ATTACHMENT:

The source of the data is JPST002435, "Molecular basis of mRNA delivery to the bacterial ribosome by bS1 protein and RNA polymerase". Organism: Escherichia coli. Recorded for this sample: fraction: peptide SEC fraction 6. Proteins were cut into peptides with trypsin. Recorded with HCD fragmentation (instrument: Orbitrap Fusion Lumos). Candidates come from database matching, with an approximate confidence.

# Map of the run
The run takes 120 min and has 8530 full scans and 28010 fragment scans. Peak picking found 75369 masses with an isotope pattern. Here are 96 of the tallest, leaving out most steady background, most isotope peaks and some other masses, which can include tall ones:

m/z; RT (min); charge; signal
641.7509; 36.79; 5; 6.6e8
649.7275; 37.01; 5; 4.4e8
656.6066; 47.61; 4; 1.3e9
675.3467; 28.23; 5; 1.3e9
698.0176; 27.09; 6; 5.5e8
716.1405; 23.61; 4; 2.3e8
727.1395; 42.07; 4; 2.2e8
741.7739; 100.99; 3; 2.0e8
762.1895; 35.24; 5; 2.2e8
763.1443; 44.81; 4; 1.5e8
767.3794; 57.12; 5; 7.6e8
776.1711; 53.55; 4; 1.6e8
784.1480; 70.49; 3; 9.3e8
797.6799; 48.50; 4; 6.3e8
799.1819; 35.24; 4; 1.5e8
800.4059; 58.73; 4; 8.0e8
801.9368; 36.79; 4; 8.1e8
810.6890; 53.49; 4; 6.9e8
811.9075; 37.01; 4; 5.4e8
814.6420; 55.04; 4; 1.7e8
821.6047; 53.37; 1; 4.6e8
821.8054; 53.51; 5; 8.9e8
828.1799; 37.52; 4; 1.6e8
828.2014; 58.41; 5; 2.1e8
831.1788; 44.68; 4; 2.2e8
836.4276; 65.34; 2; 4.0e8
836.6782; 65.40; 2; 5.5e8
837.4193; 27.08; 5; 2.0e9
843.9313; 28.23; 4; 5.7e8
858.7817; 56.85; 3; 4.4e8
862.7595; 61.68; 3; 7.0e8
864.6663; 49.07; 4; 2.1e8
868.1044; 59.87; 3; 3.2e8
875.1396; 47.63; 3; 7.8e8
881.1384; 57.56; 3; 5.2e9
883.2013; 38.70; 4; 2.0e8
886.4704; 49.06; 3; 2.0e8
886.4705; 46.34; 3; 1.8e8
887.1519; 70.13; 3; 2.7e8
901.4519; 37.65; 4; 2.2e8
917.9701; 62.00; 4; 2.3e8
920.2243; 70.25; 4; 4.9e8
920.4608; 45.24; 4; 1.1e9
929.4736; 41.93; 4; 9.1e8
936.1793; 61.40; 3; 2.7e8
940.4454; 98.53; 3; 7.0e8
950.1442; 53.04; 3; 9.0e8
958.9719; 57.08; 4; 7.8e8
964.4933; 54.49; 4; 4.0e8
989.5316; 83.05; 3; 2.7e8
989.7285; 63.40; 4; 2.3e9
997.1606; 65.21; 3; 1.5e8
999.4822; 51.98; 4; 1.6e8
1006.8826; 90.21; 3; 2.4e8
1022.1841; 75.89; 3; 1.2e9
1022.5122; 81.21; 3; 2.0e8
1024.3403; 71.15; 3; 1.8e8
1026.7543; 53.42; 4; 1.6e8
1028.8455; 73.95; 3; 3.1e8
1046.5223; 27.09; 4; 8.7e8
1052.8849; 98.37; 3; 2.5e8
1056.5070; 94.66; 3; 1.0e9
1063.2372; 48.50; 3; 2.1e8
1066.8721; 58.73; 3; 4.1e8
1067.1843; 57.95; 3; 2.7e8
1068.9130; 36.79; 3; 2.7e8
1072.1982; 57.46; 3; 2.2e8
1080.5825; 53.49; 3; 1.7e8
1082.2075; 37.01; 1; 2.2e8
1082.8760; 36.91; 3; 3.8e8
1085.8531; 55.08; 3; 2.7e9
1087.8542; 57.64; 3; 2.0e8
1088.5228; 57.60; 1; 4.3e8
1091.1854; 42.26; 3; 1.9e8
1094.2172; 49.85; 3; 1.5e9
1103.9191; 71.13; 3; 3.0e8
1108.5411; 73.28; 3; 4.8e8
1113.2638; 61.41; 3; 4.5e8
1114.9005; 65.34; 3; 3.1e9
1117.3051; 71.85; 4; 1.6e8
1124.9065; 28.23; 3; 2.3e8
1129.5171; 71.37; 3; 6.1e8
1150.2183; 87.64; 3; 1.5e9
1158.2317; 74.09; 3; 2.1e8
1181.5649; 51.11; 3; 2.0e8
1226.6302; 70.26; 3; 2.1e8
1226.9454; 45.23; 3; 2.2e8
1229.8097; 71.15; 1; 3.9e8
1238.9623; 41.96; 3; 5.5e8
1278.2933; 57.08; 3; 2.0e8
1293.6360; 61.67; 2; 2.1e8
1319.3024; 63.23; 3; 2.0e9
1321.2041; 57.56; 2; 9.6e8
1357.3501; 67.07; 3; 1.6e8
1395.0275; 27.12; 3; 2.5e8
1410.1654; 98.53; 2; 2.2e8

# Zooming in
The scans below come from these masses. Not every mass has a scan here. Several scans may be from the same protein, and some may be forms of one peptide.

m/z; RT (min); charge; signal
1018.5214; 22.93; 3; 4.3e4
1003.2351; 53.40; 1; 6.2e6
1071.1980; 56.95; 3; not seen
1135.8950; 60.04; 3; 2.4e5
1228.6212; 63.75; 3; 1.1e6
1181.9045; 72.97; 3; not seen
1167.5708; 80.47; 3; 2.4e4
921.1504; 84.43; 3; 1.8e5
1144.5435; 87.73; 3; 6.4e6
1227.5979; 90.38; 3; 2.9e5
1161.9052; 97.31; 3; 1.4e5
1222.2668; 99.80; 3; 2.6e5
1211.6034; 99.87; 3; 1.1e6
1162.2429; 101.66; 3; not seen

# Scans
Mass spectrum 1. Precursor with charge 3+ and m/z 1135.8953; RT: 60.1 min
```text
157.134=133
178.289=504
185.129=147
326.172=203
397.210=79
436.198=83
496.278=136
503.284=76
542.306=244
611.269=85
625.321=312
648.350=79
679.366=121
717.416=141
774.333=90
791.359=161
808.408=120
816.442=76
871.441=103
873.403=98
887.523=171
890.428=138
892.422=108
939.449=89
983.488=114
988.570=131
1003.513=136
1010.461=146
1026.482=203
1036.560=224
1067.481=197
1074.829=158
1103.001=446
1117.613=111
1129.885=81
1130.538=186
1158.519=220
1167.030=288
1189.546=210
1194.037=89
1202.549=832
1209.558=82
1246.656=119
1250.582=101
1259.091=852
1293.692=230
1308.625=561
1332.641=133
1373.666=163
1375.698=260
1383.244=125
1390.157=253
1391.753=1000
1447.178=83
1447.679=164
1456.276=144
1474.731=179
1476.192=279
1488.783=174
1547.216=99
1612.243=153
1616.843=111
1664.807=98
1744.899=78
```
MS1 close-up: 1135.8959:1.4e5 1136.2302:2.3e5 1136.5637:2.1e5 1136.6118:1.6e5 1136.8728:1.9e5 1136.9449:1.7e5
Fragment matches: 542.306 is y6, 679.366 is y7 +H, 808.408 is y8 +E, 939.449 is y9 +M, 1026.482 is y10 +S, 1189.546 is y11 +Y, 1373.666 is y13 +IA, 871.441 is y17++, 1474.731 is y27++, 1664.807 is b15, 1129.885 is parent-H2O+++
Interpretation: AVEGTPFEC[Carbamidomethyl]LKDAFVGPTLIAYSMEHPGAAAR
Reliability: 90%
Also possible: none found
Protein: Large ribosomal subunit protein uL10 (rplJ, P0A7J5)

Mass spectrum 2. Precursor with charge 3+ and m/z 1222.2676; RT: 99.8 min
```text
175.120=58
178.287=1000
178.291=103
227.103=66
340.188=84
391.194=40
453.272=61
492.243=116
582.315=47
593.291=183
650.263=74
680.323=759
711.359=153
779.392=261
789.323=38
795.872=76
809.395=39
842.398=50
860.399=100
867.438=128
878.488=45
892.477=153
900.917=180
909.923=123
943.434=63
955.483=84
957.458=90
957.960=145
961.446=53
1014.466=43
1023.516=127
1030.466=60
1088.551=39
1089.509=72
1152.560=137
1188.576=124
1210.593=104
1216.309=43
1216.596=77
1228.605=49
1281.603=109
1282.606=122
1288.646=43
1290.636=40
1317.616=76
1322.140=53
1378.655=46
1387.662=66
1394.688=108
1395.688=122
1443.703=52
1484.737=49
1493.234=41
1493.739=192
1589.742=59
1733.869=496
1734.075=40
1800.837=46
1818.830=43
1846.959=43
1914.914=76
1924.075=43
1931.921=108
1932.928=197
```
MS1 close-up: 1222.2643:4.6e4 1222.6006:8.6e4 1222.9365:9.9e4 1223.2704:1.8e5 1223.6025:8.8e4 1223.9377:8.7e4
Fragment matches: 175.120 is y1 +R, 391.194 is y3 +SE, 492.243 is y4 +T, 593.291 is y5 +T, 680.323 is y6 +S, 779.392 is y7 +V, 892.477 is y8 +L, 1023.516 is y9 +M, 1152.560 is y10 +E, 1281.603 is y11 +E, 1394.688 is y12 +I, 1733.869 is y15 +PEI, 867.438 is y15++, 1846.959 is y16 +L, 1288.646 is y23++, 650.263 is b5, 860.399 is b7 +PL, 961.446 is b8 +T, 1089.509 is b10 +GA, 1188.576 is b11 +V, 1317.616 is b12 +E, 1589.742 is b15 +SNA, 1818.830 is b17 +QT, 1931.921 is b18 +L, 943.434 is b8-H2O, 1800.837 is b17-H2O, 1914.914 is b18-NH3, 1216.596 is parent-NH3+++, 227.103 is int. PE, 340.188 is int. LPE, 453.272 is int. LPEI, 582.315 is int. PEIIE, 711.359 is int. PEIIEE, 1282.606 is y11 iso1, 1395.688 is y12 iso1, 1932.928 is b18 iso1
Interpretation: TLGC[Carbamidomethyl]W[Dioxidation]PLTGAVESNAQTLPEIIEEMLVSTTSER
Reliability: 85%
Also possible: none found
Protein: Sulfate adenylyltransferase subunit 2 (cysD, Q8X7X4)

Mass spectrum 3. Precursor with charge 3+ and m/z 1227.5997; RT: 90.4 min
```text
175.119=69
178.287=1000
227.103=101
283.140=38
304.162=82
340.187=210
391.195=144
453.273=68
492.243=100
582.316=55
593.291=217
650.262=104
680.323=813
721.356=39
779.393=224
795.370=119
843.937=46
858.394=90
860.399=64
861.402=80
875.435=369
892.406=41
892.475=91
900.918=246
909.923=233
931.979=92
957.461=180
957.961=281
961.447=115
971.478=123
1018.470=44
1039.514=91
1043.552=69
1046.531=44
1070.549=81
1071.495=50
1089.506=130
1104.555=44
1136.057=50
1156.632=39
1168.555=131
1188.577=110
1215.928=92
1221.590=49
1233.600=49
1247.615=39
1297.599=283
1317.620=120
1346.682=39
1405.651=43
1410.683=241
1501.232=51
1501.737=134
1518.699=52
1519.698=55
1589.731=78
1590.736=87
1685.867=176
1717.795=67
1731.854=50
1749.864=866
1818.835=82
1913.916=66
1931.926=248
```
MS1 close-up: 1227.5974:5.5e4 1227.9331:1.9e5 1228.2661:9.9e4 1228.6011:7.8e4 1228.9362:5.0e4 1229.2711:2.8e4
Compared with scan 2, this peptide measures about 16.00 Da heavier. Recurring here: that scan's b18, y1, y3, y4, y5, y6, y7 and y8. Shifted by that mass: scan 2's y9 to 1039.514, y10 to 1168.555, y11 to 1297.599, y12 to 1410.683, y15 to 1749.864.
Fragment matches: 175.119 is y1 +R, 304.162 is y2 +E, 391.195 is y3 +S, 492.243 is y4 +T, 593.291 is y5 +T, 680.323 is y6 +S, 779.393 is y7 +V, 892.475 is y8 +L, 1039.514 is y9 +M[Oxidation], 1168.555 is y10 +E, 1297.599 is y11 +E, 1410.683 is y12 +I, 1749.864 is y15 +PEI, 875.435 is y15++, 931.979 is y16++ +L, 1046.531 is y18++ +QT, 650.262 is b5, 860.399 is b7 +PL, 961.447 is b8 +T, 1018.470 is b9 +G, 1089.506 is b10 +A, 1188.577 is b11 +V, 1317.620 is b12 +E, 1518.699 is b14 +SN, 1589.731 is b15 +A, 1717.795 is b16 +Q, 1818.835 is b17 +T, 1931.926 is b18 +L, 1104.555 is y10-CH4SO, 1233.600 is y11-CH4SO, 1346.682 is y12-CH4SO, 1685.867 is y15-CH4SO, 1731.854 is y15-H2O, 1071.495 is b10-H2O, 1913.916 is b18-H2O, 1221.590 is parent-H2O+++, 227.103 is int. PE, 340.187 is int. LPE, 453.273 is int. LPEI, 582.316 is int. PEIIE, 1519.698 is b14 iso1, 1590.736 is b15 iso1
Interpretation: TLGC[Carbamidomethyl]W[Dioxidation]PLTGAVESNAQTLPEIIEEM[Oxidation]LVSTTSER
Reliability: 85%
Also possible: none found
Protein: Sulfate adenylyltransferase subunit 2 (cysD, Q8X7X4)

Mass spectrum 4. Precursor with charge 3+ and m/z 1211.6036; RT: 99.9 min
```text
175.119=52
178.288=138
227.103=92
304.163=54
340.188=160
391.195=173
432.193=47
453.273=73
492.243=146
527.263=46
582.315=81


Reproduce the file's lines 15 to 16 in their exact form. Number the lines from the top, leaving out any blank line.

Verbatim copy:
767.3794; 57.12; 5; 7.6e8
776.1711; 53.55; 4; 1.6e8